Fresh perspective

How graceful was that landing? Let’s review the footage.

Go out and make a dozen takeoffs and landings and they’re likely to run together in your mind. Some are better than others, but subtleties and trends are hard to identify.

Photography by the author
Photography by the author

Tiny point-of-view (POV) cameras can help students, instructors, and pilots seeking to sharpen their skills. The same gadgets that flood YouTube with content can also give pilots some valuable training tips—particularly in how to improve takeoffs and landings. Here are a couple of recent successes of the pilots I fly with that came about with the aid of a single GoPro camera.

First, the pilot of a new-to-him Mooney M20 Ovation was so bedeviled by landing difficulties—and so concerned about potential prop or tail strikes—that he was considering selling the airplane. I attached a camera to the belly of the airplane pointed forward, so its wide- angle lens captured all three tires as they contacted the runway (see “Unusual Attitude: See for Yourself,” December 2018 Flight Training ).

The pilot flew very well and was precisely on speed during his final approach. But the landing flare had no flare at all, and he touched down flat and let the airplane rock fore and aft as it decelerated. It was ghastly, and he really was in danger of a prop strike.

When I asked him how high off the ground the nosewheel had been at touchdown, he estimated it was at least six inches in the air. When we reviewed the video, however, he was shocked to see the nosewheel touching down at exactly the same moment as the main wheels. “That’s not at all how I remember it,” he said during the review session.

(Click on image for captions)

POV Landings

The shadow of a POV  camera (and the pole that it’s attached to) can be seen on the wing of this Van’s RV–4  in flight. Video can be extraordinarily helpful for pilots and instructors seeking to improve their performance. A tail-mounted POV camera provides a detailed view of what happens before and after the rubber meets the runway. The camera records ground track, lineup, flap position, lateral drift, and pitch attitude at touchdown—all of which can be reviewed and replayed  endlessly. On cold winter days like this, however, camera batteries can lose power quickly. (Note the pole-mounted POV camera on the left wing.)

The reason for his misperception is that the Mooney rests at a roughly 5-degree nose-up attitude on the ramp. It feels like it’s in a landing attitude when the wheels are on the ground. To get the airplane in the proper landing attitude requires an exaggerated nose-up attitude of approximately 10 degrees, and the pilot was reluctant to raise the nose that high because he was worried about dragging the tail.

Once he saw the video, his concern about a tail strike went away and he started making consistently excellent landings. The camera provided the proof he needed to see that his initial perception was wrong.

Next, I attached the cameras to a Cessna 180 Skywagon that AOPA Air Safety Institute Senior Vice President Richard McSpadden had recently begun flying. He felt confident flying the demanding airplane in light winds but wanted to gain experience in more challenging conditions. With a GoPro camera mounted a few inches ahead of the tailwheel and looking forward, the wide-angle lens showed both main wheels, and the wings from tip to tip.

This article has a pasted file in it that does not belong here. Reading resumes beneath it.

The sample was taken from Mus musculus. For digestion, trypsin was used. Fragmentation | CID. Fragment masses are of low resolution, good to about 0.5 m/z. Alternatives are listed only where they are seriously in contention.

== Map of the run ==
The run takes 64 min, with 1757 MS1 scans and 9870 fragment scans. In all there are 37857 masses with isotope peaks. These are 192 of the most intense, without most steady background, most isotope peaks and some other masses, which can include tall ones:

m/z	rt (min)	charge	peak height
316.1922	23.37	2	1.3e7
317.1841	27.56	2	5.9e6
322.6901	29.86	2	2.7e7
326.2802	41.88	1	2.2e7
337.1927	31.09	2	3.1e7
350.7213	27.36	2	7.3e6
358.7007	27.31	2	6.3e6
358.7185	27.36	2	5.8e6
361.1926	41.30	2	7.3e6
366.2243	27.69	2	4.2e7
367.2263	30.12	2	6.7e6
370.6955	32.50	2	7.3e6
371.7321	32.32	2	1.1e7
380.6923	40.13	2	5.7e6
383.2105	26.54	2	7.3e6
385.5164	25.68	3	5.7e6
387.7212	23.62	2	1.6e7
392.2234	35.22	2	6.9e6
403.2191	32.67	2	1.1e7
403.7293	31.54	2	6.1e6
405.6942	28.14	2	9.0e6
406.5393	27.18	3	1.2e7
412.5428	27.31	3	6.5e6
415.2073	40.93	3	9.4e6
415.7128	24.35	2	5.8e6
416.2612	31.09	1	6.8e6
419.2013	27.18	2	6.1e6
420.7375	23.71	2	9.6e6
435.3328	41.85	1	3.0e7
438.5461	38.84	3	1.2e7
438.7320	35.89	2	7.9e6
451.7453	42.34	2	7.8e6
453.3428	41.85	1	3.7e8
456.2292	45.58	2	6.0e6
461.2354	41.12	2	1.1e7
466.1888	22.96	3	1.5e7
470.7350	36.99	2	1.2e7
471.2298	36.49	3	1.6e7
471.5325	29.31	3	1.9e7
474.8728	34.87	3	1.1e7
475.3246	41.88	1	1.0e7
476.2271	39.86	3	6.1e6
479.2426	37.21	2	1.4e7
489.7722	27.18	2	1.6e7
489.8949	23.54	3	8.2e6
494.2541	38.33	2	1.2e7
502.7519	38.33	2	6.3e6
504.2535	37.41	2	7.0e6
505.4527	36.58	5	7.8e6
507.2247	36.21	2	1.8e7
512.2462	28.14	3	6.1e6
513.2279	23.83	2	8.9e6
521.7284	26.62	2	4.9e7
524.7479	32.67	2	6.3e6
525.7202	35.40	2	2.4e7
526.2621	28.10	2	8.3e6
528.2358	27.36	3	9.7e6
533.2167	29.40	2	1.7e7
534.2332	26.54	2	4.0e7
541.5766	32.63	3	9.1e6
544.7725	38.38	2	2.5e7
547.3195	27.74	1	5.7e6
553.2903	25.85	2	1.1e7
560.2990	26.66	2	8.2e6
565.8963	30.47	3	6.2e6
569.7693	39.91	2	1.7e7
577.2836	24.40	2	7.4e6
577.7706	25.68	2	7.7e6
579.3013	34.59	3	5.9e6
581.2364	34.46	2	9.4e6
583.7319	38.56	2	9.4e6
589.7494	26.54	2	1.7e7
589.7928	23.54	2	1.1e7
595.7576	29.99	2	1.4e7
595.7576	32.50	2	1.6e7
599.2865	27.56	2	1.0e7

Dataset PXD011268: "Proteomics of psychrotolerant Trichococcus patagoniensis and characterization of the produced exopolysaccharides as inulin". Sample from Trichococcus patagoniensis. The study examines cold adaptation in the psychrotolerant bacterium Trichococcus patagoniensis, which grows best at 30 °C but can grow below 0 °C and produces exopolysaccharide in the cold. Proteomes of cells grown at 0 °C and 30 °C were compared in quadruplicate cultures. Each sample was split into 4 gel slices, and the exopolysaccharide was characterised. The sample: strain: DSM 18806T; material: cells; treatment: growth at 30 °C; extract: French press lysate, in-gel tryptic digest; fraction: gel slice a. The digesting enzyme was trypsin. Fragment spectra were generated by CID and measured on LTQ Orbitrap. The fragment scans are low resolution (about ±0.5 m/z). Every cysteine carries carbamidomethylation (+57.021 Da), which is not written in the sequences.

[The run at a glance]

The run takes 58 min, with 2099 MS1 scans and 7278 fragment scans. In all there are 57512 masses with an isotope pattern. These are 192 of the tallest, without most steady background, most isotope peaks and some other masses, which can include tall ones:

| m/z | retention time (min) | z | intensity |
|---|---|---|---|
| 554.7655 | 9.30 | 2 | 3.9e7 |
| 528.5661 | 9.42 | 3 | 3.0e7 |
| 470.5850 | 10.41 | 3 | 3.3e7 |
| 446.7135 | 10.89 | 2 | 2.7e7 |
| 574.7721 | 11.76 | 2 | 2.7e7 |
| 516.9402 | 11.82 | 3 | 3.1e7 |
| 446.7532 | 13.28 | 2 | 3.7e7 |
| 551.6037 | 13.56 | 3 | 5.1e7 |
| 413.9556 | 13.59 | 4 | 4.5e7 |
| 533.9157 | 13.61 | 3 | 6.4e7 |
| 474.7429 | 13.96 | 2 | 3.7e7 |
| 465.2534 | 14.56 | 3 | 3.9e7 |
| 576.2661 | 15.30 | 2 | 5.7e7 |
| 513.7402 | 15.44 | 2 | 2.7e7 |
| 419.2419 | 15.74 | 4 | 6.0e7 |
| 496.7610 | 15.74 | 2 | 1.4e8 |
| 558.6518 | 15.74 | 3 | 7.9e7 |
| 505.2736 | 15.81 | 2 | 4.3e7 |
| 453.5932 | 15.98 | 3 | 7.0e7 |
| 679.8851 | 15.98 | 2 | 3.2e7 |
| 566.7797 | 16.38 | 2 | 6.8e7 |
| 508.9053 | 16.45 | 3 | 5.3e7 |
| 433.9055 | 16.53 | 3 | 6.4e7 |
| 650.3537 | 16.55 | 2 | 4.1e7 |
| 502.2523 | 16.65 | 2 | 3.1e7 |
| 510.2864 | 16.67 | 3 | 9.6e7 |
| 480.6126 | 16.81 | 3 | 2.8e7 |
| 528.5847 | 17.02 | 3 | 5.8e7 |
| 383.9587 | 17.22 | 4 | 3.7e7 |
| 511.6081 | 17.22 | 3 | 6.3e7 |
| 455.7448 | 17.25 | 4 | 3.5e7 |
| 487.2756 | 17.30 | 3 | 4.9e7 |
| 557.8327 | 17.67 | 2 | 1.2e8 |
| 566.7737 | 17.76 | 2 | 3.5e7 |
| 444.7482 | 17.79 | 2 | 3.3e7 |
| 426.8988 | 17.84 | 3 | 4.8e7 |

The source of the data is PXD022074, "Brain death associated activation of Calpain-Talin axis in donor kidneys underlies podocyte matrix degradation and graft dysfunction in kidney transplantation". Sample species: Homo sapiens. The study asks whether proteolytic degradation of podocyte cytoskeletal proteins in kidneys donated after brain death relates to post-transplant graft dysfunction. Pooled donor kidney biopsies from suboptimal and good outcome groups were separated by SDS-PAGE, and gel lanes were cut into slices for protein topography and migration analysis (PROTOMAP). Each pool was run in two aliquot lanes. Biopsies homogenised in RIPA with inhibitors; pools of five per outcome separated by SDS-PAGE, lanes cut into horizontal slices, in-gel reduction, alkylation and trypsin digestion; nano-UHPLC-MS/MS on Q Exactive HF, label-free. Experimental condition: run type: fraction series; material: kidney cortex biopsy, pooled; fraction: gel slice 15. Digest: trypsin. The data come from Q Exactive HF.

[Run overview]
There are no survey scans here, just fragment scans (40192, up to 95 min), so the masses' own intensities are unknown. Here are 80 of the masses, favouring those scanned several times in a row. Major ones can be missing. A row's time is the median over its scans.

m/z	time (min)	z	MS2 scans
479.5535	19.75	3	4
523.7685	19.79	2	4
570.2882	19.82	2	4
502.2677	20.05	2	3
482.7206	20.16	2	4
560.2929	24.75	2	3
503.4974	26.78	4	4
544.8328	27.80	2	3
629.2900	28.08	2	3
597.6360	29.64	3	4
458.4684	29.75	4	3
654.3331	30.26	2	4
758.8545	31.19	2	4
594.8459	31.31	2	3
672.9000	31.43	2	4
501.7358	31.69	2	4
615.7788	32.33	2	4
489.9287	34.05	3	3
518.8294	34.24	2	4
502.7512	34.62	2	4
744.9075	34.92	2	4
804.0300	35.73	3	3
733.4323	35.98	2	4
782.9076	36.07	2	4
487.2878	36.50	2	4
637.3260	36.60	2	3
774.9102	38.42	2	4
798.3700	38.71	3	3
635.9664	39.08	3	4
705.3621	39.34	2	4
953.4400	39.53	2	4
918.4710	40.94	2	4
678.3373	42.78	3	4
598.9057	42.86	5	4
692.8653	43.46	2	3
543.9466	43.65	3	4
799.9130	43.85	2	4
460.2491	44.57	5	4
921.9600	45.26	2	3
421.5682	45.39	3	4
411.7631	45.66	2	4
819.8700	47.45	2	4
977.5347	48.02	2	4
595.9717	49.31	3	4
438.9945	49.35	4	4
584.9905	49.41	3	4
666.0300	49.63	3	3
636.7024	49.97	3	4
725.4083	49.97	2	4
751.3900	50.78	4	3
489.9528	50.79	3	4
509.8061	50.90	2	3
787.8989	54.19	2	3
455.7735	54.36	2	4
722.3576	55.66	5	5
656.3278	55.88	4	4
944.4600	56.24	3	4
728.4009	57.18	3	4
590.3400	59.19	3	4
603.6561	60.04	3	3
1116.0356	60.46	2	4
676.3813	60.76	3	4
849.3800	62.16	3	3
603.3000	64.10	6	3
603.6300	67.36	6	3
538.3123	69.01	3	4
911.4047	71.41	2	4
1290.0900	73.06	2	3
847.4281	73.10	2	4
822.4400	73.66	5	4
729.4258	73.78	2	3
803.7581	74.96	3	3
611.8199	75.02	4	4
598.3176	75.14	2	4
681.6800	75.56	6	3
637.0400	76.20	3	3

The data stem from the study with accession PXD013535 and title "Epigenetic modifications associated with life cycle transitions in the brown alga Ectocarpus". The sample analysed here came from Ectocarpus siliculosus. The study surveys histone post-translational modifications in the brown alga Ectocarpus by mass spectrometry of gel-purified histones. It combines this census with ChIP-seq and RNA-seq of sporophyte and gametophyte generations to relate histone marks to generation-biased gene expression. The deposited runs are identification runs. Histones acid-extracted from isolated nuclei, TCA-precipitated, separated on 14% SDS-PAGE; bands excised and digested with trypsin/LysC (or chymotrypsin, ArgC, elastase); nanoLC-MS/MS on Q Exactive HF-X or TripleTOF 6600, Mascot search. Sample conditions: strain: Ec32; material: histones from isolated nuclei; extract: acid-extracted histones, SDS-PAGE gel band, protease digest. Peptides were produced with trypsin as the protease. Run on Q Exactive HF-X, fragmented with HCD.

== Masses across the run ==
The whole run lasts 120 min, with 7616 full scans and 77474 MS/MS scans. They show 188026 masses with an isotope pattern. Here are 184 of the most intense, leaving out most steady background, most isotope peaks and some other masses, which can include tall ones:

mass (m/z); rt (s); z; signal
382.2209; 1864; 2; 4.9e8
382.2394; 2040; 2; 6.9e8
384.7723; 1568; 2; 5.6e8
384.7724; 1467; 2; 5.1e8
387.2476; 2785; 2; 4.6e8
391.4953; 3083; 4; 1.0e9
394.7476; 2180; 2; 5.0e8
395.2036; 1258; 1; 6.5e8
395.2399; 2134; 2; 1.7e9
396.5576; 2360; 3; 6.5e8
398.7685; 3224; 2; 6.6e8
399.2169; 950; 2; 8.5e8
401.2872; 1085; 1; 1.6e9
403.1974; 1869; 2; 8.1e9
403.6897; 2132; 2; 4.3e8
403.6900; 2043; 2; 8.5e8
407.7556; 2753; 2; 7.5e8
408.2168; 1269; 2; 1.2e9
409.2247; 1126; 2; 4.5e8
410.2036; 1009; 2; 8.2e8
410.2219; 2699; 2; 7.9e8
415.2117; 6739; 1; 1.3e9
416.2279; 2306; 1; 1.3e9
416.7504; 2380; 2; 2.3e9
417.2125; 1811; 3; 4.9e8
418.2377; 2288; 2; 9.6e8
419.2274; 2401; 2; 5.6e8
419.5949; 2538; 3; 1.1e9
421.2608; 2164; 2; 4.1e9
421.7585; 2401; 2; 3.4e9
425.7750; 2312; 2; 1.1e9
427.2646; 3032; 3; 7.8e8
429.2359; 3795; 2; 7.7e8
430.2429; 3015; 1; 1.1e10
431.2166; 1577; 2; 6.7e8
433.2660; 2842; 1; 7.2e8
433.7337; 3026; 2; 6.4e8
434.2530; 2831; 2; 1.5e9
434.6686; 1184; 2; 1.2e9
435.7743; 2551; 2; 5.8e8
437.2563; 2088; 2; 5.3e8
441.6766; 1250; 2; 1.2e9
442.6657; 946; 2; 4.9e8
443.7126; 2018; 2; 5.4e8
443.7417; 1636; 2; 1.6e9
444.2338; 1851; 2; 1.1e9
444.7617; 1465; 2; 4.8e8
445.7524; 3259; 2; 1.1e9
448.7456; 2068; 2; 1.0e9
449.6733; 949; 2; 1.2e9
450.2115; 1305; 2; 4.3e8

McSpadden made four takeoffs and landings with a quartering headwind gusting to 20 knots. A second camera with audio recorded his comments and observations during the 45-minute flight. Afterward, I asked him what he expected to see on the video, and his answer was succinct and, as it turned out, accurate.

“I’m anticipating two good landings, two bad landings, and lots of bounces in between,” McSpadden said. “All of the touchdowns were left of the centerline, and most of them drifted further left on rollout.”

The camera captured pretty much exactly that.

McSpadden and I reviewed the video on a wide-screen monitor, and he’d slow it down and replay key sections. The audio was helpful, too, because it showed his perceptions of what the airplane was doing in the moment matched the reality of what was taking place where the rubber met the runway.

“I’m surprised that the bounces, on tape, don’t look as bad as they felt when they were actually happening,” the former U.S. Air Force pilot said. “I can see what I’ve got to do to eliminate them.”

There’s an old saying that every landing improves—in the pilot’s mind, anyway—the farther they taxi away from the touchdown zone. By the time they get to the ramp, just about every landing is perfectly fine. But POV cameras allow us to see things as they really happened. We can be clinical and dispassionate, and we don’t have to rely on our faulty memories. They call it a license to learn—and video from POV cameras can teach us a lot.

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Dave Hirschman

Dave Hirschman

AOPA Pilot Editor at Large
AOPA Pilot Editor at Large Dave Hirschman joined AOPA in 2008. He has an airline transport pilot certificate and instrument and multiengine flight instructor certificates. Dave flies vintage, historical, and Experimental airplanes and specializes in tailwheel and aerobatic instruction.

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